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Recruitment Analysis: Using data to scout for non-obvious forwards in the top-5 leagues

We are in the closing stages of most leagues across Europe and the Scandinavian leagues have only just got underway. It is an interesting time to start looking at some of the more interesting young players around the continent with an eye to judging which players clubs may be looking at in terms of summer transfers.

In this article, I am going to specifically look for forward players who are aged 24 or under and who have had a good impact for their sides so far this season.

Before we really get going, however, I should point out that this article is not intended to tell you that the likes of Kylian Mbappe and Erling Haaland have been strong performers this season (spoiler alert; they have) and as such I will not be counting players who are already, in my opinion, elite. Instead, we will look at players who are currently playing for teams who are perhaps in the middle tiers of their leagues but who might well be ready to take the next step in their career.

As ever when performing tasks like this I like to use data in order to make it easier to cut through the noise and identify the players that are performing at a good level. All data is taken from Wyscout although the eagle-eyed amongst you will realise when you look through the article that I use some metrics that I have developed and tested over a period of months – the raw data, however, still comes through from Wyscout.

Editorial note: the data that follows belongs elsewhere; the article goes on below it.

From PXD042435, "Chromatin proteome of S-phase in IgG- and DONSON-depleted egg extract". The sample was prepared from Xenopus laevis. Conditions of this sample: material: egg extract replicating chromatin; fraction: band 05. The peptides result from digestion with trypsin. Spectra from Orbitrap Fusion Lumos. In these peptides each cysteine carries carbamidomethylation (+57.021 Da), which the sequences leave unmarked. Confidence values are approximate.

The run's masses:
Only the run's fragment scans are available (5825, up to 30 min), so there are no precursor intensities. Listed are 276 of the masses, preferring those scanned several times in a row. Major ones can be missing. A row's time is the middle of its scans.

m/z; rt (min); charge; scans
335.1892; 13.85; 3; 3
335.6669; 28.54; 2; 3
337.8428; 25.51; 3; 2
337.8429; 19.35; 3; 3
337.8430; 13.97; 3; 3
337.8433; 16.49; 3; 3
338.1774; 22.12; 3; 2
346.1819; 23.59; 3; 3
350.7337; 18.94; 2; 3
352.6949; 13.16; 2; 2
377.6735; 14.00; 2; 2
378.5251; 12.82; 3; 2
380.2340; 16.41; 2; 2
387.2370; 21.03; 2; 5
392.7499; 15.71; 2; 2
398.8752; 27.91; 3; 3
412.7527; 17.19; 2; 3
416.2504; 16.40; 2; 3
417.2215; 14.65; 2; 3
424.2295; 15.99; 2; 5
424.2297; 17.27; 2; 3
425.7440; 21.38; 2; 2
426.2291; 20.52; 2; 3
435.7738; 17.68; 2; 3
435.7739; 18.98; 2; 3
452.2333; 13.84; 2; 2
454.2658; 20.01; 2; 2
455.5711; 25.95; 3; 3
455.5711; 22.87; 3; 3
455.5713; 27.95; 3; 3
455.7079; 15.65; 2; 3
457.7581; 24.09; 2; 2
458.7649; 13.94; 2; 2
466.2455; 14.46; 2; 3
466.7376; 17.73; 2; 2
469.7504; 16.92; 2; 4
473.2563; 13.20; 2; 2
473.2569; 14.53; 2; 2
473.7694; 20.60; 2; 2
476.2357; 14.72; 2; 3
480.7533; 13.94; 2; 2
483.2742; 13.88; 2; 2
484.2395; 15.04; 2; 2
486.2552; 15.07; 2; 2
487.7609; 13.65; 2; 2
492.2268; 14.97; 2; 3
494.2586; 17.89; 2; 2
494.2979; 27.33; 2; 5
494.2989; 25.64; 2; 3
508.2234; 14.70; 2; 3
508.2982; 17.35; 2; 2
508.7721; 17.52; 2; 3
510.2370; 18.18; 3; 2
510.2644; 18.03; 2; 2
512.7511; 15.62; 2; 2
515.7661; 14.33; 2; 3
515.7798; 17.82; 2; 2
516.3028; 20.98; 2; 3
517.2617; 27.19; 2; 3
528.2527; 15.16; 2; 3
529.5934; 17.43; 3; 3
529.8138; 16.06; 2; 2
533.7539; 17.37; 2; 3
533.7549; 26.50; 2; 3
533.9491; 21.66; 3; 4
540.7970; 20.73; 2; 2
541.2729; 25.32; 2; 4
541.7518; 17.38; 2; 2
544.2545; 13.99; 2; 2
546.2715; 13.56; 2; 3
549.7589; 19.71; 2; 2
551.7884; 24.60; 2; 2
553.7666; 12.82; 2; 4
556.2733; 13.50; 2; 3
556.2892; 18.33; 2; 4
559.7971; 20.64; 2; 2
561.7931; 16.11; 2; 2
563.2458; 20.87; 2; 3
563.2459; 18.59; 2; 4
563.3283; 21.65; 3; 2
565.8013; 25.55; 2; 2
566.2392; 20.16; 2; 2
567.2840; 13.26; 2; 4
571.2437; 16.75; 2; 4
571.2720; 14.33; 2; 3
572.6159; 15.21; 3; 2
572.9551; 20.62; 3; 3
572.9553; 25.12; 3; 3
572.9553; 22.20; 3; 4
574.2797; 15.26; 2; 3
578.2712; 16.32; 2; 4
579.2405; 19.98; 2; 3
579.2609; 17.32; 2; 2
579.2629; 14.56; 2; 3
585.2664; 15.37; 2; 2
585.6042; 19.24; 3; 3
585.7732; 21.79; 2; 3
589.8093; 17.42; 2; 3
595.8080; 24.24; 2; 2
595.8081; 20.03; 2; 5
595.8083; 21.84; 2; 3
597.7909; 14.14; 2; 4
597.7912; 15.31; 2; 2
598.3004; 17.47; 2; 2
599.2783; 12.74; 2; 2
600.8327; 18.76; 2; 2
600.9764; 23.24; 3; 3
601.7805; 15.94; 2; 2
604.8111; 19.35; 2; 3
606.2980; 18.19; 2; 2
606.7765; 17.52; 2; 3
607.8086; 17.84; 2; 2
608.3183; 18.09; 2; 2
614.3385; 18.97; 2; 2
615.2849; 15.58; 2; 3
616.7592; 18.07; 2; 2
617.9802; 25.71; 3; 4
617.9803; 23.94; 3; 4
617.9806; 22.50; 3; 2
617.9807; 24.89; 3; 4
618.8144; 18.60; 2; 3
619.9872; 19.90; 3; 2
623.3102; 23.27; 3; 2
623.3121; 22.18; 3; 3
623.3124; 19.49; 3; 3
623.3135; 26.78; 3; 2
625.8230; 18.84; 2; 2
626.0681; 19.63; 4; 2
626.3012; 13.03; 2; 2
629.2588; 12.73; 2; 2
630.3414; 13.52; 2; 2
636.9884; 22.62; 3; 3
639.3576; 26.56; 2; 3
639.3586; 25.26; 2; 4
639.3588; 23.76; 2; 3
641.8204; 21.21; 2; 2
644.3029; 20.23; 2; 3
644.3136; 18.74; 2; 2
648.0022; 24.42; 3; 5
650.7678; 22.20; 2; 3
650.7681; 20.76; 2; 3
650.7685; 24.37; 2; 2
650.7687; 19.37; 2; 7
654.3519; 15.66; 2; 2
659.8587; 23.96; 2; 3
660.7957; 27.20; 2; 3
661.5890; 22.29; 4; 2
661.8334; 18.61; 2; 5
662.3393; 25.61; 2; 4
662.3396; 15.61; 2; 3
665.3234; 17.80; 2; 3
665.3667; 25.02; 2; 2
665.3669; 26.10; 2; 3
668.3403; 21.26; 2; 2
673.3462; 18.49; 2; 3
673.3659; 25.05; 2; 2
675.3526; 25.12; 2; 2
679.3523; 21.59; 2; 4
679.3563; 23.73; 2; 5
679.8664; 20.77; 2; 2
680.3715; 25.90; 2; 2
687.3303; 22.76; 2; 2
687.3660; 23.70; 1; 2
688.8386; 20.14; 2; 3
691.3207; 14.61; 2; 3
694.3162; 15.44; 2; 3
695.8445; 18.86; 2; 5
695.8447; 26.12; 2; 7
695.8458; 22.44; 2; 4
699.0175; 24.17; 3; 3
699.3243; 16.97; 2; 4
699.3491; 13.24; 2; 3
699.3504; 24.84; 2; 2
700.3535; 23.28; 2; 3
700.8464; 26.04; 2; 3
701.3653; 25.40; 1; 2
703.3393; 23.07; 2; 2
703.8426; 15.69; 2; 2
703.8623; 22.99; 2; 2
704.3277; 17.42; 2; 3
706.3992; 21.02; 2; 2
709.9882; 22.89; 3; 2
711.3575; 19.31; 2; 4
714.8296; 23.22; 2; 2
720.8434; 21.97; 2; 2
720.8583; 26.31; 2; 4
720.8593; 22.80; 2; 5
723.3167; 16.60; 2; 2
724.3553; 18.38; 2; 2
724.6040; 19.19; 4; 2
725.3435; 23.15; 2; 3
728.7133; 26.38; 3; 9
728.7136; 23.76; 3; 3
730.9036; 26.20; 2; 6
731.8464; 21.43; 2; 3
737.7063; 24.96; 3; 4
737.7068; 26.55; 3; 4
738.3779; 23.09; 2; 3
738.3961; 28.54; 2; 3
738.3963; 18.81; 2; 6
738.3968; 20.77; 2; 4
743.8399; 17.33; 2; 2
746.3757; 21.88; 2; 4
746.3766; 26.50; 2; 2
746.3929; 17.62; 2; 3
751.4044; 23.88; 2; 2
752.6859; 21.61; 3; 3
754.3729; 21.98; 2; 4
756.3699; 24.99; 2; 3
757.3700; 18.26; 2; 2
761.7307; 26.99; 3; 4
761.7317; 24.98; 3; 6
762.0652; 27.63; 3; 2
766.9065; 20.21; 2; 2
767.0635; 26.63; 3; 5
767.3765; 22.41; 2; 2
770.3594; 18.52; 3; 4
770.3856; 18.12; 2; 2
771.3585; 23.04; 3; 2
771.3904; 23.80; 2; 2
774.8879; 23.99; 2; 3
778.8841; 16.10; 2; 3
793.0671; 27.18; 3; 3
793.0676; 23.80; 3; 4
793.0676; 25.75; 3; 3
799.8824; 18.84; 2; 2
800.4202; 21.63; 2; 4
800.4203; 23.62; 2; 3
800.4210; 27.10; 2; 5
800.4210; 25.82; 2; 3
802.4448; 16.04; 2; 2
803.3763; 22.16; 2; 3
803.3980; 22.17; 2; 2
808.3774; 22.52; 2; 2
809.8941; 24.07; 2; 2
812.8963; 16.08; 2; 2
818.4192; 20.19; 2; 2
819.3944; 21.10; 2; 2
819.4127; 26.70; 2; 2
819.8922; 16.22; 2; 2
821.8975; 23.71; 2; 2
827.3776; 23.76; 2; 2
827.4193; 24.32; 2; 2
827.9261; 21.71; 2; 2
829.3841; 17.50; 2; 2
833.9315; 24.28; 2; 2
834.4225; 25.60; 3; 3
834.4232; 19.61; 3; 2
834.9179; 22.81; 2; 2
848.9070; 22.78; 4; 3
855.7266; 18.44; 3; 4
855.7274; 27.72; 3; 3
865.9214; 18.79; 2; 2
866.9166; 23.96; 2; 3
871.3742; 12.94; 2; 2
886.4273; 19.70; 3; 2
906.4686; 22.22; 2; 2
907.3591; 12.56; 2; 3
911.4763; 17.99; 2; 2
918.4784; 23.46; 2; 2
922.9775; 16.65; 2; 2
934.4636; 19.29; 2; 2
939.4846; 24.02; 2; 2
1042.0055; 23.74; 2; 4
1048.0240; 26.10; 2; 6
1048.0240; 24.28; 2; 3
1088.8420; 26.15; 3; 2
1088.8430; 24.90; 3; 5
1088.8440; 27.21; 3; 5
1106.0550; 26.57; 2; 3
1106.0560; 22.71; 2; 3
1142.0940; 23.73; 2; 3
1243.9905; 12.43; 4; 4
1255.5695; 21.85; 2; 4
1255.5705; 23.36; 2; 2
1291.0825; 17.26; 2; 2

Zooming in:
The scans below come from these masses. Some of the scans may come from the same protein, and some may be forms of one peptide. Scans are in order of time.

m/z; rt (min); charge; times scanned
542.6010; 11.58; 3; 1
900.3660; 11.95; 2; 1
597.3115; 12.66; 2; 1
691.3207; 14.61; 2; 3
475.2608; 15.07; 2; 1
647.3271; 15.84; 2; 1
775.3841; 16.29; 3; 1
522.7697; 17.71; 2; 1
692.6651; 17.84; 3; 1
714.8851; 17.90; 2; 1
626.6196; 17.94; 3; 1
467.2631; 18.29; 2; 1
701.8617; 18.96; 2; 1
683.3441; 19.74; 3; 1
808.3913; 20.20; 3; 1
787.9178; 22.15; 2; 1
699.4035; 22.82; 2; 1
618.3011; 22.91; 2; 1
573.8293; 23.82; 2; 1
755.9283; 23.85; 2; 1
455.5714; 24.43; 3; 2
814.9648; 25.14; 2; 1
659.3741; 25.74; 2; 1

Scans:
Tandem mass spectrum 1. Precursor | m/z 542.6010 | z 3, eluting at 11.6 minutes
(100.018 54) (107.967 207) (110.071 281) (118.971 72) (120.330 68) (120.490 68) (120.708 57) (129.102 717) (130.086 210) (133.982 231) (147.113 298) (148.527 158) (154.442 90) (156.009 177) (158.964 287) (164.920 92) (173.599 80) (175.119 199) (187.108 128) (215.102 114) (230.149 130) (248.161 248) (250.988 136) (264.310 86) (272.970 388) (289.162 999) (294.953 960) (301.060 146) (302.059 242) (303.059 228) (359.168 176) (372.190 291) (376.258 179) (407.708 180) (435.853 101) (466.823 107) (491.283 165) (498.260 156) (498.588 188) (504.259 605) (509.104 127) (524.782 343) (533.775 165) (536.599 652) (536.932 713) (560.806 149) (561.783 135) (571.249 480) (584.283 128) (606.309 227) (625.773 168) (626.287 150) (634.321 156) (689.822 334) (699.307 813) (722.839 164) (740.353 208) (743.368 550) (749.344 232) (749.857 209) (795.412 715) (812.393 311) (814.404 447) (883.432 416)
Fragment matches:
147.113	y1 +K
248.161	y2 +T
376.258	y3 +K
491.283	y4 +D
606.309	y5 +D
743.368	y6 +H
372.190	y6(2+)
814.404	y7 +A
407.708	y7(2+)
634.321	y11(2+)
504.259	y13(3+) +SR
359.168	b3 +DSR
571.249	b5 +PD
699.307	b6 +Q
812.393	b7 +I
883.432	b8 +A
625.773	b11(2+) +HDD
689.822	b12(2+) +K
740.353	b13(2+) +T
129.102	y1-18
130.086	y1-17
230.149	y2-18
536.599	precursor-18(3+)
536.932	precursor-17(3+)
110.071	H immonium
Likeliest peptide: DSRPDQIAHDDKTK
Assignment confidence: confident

Involvements

In the first instance, however, I want to look at how involved the players in our data set have been in terms of goals and xG for their teams so far this season. Our data set includes all forwards in the top-5 European leagues who have played at least 450 minutes so far this season. Crucially though when we are approaching this from a recruitment perspective, we do not just want a list of the players in our data set who have scored or assisted the most. Instead, I want to identify the players who are performing strongly in these metrics for these teams. For those of you that have been paying attention I actually wrote an article detailing exactly how I do this on this site just a few weeks ago. If you want to read that piece then you can find it here.

After I have picked out five players who I think are interesting going forward I will use percentile data in order to visualise how those players are performing in their leagues so far this season.